I am starting a new series of blog-installments discussing various tools within PACS viewers. I'll try to describe the versions of the tool I use, with my (biased) evaluations and suggestions for improvement. At least this gives me material for the forseable future!
Let's start with the spine labeling tool. By the way, here is my stylized icon which I will be glad to sell to any interested PACS company for a really reasonable price:
Hands-down, my favorite incarnation of this tool comes from Amicas. This is the way it should be, simple, intuitive, quick, and effective. You click the button on the menu bar, and then point at the middle of S1 and click. Then you point to the middle of L5 and click...and so on until the spine is labeled. The magic of this is that 3D information within the DICOM header is utilized to deploy labels in the axial plane:
This whole process literally takes 5 seconds.
A drop-down menu gives several options with further control available from the labeling dialogue:
Now this is really neat: "Preferences" lets you set up a degree of automation. If the spine study is properly named(cervical, thoracic or lumbar), the labeling tool automatically starts at the level you choose. (This is actually an unusually deep level of adjustment access for Amicas tools, by the way, and the initial set-up will probably be adequate for the vast majority of users.)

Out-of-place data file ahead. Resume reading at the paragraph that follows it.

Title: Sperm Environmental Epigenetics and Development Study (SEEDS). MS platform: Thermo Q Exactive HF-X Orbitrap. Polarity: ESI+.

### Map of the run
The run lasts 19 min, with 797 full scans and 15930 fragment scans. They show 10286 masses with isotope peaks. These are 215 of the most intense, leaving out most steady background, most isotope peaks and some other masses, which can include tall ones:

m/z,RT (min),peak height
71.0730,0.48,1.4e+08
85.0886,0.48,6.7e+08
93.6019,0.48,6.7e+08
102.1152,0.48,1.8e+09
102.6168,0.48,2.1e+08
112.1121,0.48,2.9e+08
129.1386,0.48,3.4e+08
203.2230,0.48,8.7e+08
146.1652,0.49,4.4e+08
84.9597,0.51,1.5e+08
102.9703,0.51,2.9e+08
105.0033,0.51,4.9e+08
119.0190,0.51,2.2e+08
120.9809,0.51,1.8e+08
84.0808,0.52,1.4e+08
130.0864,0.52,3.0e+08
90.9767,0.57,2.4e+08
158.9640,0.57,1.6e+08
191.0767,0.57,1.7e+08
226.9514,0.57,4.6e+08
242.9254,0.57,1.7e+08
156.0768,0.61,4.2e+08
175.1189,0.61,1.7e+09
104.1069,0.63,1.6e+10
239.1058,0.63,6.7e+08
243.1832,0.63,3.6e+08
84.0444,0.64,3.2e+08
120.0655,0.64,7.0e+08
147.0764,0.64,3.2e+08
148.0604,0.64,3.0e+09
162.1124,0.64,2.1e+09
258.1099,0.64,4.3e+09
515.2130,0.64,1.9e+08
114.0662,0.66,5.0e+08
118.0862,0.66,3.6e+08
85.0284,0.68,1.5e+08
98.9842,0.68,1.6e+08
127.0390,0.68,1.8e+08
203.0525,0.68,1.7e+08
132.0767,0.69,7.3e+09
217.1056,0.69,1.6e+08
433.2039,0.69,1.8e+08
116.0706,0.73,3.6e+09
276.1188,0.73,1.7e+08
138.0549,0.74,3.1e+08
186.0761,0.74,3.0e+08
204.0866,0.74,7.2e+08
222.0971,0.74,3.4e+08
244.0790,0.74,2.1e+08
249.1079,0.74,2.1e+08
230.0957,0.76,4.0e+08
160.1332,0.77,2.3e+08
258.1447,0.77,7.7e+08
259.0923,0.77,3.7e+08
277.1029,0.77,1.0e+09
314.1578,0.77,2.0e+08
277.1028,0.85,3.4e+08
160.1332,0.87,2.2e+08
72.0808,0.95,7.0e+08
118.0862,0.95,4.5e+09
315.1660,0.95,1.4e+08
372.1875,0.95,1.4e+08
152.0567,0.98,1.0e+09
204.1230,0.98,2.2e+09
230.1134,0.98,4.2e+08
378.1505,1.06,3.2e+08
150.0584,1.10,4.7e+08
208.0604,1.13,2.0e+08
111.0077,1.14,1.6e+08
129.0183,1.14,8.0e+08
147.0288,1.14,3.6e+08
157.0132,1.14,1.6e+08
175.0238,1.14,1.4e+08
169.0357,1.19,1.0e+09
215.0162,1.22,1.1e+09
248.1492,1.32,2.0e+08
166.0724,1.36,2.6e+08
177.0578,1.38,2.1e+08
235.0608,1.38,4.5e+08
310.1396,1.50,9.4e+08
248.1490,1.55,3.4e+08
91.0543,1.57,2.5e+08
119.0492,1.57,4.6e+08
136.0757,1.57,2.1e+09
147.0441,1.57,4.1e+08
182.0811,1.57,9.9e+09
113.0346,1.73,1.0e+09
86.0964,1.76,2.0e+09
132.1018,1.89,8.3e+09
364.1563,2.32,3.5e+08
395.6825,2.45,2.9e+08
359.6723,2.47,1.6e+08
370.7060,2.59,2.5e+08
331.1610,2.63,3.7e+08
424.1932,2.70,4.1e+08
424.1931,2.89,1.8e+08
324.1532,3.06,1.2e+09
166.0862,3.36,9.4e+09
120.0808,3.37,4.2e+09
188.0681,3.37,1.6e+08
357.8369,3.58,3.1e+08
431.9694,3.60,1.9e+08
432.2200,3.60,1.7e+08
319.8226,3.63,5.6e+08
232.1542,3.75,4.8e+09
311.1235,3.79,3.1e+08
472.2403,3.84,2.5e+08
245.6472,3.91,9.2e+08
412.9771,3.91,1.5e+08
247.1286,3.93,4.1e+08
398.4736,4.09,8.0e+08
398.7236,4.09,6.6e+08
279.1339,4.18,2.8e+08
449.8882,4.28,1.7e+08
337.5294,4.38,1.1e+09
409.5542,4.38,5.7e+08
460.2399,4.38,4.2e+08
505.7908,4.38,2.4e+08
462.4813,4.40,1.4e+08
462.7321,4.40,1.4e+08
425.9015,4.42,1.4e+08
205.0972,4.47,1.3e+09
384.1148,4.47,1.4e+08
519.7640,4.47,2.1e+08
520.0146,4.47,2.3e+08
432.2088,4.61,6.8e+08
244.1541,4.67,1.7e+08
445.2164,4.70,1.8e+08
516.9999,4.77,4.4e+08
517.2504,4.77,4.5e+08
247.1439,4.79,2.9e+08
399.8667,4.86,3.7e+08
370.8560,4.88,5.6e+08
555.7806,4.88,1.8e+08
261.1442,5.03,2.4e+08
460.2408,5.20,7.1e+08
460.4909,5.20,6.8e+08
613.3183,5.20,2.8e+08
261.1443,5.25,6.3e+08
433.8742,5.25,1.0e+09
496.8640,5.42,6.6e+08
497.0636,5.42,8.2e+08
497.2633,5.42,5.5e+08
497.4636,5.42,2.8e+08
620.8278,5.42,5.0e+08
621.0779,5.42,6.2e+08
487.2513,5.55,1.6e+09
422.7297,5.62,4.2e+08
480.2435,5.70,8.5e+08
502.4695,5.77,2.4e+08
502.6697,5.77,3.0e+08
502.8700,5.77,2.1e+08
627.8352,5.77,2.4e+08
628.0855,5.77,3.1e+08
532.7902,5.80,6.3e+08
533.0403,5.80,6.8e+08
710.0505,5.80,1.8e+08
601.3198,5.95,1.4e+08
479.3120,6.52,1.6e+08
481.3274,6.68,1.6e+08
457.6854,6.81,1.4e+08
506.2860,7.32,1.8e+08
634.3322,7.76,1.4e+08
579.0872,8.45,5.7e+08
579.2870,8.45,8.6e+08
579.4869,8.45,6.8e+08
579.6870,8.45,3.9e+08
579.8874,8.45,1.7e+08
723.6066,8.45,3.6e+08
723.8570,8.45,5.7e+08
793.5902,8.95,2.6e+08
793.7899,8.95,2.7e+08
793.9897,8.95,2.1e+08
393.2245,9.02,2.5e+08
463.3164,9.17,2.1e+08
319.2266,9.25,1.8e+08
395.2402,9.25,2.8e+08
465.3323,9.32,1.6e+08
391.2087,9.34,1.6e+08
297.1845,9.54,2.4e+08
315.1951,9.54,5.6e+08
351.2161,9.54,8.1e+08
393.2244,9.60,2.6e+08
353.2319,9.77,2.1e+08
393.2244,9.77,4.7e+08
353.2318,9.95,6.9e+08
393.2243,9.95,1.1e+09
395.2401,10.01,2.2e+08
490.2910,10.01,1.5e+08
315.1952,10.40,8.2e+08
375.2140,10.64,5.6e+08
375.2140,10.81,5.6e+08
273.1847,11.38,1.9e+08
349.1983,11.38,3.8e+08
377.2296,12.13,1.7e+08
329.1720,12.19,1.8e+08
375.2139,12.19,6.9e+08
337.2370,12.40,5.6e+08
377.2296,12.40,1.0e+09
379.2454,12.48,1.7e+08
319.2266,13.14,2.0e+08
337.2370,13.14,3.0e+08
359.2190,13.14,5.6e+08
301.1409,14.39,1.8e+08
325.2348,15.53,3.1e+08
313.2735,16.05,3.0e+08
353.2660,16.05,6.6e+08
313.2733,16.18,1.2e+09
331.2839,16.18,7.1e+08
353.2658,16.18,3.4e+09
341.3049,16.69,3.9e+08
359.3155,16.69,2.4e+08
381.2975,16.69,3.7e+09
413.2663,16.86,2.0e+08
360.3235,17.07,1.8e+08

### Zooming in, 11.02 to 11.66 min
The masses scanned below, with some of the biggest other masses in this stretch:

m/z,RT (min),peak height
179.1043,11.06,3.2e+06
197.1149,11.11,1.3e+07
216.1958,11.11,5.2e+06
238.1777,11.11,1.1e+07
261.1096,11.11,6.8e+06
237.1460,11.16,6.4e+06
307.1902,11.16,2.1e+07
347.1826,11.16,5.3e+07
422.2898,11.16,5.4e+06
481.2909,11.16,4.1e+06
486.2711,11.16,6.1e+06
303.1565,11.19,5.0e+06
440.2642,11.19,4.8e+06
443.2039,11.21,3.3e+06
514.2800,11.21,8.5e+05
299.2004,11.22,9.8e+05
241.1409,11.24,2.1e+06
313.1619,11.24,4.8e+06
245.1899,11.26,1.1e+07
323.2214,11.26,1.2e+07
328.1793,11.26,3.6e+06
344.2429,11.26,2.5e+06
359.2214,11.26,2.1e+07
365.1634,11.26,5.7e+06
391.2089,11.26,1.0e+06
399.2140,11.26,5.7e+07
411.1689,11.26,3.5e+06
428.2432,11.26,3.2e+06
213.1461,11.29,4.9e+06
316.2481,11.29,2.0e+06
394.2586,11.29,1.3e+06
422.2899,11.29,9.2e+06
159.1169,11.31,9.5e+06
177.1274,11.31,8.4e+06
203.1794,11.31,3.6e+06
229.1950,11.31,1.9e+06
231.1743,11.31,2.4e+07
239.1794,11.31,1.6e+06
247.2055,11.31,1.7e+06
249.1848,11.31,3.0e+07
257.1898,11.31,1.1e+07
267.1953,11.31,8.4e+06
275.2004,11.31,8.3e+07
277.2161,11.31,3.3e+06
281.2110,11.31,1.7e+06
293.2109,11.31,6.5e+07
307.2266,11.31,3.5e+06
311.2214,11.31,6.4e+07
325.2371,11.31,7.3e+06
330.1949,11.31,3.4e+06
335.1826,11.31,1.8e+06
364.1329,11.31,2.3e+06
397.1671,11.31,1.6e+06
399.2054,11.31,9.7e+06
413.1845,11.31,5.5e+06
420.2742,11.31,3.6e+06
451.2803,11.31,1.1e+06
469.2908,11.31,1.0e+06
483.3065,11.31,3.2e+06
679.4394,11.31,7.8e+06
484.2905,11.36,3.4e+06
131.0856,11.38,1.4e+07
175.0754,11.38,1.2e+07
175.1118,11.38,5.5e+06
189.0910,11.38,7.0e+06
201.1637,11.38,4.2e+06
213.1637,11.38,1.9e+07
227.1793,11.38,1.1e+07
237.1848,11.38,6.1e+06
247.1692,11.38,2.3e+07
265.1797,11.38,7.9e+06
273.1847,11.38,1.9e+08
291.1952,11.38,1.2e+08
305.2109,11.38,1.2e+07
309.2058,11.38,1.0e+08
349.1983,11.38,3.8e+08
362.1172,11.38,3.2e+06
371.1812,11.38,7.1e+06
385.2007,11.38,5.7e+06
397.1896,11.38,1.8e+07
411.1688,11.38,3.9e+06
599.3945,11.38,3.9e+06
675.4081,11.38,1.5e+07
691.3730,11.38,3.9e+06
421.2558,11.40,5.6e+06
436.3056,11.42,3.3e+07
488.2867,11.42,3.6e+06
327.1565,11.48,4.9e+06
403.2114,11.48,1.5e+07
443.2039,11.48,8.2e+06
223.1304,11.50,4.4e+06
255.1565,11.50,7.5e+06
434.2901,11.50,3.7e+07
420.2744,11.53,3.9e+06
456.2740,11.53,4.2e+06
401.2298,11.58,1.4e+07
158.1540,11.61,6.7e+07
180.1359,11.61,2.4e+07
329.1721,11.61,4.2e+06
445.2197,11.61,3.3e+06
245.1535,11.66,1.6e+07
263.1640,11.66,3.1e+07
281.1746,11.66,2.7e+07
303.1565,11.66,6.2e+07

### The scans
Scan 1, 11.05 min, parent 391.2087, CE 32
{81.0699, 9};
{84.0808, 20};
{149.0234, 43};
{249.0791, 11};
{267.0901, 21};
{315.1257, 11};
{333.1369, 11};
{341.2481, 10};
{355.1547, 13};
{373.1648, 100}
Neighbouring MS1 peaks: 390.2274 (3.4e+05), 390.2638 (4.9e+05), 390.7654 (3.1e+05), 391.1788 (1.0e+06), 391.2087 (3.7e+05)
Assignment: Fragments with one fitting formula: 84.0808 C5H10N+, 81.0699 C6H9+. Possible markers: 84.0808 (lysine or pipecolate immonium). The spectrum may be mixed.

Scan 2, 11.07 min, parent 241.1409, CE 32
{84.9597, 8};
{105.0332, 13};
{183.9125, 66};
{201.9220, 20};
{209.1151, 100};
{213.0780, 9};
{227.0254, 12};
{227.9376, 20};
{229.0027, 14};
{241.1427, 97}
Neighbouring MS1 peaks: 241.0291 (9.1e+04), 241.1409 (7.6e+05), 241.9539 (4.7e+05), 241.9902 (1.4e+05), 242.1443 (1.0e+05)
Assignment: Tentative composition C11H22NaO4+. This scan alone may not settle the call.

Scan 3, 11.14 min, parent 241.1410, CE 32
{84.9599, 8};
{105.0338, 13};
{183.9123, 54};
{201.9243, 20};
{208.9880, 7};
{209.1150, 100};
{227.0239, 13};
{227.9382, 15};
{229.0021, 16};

The other systems we use either don't have this tool at all, or have a such a poorly-designed version that using it would take 10 minutes; therefore, we don't.
I don't have any significant improvements to suggest for this tool; Amicas did it right. I would perhaps like to have the ability to change the font, or at least the size, of the labels. It would also be nice if they would propagate to the coronal projections as well if these are available. Finally, it would be really nice (but really difficult to accomplish) to have the labels appear within the embedded Voxar 3D window. I can dream, can't I?
Tune in next time, when Heidi and Al get caught up in the magnification tool!